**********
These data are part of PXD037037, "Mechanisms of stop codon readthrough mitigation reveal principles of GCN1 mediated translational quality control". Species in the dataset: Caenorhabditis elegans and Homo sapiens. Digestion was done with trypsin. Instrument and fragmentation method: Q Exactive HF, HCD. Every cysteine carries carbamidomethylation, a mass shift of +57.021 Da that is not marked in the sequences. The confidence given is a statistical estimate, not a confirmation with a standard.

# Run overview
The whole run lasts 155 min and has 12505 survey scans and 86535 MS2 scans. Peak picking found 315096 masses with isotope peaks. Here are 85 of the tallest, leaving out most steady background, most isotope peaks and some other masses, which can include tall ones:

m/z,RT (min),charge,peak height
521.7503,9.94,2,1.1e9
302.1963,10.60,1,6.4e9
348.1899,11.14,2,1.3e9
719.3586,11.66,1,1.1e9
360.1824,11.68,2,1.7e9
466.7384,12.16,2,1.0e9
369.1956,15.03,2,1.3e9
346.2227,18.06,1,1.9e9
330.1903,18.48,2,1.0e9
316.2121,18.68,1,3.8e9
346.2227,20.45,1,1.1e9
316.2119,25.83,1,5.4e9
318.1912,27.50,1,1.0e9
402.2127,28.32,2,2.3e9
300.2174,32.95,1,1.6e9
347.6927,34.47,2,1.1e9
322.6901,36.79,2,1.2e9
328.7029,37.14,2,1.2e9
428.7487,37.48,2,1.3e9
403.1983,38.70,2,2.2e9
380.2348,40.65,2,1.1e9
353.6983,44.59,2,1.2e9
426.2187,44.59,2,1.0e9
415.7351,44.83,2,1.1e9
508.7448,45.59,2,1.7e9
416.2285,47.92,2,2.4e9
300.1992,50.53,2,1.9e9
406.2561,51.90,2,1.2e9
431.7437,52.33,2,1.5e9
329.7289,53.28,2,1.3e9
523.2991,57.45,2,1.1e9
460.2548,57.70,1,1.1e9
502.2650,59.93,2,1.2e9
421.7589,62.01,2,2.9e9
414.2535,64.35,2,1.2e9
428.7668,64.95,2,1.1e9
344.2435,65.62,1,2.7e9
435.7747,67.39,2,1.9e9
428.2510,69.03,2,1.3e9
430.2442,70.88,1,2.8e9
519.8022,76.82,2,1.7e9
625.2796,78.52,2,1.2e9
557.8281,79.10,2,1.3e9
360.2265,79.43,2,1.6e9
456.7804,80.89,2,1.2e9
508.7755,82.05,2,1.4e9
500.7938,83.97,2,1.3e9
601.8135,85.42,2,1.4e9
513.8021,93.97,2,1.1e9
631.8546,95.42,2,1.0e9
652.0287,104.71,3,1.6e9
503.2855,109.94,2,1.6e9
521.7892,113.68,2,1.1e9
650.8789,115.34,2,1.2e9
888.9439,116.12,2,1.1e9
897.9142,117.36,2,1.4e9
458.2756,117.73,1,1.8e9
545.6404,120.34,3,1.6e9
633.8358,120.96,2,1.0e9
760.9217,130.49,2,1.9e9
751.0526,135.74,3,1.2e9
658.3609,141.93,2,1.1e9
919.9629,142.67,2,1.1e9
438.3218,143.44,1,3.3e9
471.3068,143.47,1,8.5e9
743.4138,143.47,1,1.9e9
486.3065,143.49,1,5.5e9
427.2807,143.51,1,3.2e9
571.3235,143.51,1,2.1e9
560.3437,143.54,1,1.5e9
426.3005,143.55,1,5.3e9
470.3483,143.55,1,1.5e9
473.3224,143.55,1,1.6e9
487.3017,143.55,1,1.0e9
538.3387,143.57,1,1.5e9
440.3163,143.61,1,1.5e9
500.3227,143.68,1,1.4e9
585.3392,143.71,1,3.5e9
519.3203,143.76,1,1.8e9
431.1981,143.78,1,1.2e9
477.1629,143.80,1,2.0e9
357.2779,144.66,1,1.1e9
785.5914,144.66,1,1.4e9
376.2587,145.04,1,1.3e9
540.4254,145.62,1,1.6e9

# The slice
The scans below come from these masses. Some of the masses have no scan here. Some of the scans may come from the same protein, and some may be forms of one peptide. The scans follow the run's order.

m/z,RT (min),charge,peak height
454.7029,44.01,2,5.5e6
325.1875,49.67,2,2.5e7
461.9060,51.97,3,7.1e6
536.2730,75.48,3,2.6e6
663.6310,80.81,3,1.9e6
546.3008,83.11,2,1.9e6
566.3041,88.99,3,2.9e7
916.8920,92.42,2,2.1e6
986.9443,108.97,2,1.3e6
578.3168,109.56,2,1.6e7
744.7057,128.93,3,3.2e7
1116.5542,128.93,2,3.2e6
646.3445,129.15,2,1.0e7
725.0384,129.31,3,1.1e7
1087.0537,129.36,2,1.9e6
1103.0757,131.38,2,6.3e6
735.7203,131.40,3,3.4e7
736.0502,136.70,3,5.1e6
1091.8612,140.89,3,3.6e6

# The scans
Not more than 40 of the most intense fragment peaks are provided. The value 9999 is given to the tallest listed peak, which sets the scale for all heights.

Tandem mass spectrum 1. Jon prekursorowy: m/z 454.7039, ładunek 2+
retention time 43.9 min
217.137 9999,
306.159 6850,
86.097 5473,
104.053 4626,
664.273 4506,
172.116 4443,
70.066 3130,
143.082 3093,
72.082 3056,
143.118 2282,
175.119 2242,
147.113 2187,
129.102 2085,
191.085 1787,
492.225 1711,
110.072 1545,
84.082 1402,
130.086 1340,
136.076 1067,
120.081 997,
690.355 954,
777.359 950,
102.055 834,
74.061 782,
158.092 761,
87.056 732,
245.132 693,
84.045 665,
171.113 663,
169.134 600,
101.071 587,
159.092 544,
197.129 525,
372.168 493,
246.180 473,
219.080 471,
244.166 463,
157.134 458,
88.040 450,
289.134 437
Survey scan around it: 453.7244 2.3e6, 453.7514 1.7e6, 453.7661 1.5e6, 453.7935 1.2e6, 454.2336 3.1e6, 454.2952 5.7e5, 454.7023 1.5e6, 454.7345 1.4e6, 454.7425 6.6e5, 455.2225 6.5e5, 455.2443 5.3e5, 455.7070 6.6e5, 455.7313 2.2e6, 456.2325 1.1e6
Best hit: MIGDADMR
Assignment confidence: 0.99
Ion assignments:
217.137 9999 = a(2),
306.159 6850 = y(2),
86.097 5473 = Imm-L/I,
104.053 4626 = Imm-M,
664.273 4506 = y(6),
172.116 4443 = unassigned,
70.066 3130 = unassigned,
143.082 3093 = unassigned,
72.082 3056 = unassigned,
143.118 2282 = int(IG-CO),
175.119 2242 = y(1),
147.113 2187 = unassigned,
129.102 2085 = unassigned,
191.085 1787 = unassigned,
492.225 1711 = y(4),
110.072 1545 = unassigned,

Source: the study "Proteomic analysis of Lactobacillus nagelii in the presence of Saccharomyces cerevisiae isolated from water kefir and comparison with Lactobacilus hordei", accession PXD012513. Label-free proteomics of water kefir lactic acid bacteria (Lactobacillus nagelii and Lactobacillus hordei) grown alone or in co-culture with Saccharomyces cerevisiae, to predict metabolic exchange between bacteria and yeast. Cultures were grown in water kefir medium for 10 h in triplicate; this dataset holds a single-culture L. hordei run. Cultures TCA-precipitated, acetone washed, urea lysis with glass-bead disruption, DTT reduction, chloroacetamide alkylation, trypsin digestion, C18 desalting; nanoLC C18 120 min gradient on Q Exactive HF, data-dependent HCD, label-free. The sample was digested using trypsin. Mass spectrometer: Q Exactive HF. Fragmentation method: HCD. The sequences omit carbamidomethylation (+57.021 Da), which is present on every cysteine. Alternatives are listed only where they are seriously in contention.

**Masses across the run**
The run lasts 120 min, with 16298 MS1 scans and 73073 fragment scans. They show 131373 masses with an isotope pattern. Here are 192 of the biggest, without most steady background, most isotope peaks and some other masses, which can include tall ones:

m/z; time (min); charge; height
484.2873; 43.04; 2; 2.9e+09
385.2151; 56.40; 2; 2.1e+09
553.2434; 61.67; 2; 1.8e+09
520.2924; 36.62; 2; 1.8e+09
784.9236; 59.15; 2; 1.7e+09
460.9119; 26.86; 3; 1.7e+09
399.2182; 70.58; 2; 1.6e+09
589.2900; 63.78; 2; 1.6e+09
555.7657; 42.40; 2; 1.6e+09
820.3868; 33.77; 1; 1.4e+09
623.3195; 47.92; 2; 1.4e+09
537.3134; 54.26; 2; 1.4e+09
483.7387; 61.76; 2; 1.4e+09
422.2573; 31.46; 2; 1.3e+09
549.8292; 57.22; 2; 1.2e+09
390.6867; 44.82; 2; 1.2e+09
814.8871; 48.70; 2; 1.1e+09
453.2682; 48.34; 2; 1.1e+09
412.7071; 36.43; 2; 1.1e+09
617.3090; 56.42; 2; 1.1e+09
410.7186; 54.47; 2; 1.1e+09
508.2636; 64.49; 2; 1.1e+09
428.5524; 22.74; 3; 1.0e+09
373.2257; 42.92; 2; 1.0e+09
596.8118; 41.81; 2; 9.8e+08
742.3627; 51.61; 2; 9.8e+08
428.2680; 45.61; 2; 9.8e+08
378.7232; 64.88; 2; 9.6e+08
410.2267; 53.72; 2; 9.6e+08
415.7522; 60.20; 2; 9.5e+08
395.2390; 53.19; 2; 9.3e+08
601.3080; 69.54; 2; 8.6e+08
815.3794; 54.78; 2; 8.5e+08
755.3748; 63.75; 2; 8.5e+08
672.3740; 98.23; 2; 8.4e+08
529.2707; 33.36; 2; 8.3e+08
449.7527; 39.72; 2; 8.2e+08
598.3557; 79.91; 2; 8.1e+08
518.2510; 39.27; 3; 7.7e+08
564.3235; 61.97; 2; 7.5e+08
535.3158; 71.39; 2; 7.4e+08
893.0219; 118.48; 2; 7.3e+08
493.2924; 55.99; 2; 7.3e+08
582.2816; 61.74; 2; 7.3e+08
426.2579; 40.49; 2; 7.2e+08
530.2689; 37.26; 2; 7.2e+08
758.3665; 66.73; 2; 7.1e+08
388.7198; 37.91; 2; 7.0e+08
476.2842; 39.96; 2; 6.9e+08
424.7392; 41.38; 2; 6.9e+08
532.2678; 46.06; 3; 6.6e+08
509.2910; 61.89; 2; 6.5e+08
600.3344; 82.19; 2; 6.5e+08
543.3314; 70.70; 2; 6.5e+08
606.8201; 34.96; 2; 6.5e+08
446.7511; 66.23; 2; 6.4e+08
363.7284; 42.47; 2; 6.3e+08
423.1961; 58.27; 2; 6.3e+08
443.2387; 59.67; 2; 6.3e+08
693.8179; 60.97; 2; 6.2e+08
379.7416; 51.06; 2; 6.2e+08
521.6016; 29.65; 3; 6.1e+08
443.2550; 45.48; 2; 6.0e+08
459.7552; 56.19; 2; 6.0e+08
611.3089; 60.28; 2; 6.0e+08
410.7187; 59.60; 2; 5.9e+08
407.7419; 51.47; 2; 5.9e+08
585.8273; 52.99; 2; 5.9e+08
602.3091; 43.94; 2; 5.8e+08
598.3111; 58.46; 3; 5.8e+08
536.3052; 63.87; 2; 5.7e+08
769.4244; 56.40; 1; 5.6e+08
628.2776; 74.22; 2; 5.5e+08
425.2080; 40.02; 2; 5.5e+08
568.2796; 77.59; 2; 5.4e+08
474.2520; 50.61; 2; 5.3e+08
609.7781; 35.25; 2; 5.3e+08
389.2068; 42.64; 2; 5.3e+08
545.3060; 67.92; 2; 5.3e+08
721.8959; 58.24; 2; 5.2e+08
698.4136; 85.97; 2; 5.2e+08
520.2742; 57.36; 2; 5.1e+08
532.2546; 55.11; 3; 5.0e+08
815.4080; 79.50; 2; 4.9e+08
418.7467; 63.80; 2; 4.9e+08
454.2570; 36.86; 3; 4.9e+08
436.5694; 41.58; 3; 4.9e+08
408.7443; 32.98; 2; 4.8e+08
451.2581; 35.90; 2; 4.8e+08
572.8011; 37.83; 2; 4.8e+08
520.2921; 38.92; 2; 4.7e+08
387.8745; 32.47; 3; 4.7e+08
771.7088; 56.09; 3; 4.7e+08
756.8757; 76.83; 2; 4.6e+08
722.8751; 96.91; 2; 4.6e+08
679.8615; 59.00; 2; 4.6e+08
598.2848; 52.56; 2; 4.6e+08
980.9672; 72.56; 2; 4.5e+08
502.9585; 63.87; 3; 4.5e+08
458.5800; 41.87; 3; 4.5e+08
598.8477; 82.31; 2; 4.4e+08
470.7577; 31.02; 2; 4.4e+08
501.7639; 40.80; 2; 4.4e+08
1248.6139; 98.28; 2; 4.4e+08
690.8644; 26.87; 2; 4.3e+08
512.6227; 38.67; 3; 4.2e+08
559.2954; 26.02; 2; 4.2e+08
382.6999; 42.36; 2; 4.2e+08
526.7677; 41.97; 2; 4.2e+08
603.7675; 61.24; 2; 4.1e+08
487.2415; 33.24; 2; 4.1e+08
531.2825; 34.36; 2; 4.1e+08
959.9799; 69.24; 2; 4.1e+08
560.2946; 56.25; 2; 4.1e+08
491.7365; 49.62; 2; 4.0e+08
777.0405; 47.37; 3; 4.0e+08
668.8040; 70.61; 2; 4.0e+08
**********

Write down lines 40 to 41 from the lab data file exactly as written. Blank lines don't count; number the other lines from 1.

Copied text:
428.7668,64.95,2,1.1e9
344.2435,65.62,1,2.7e9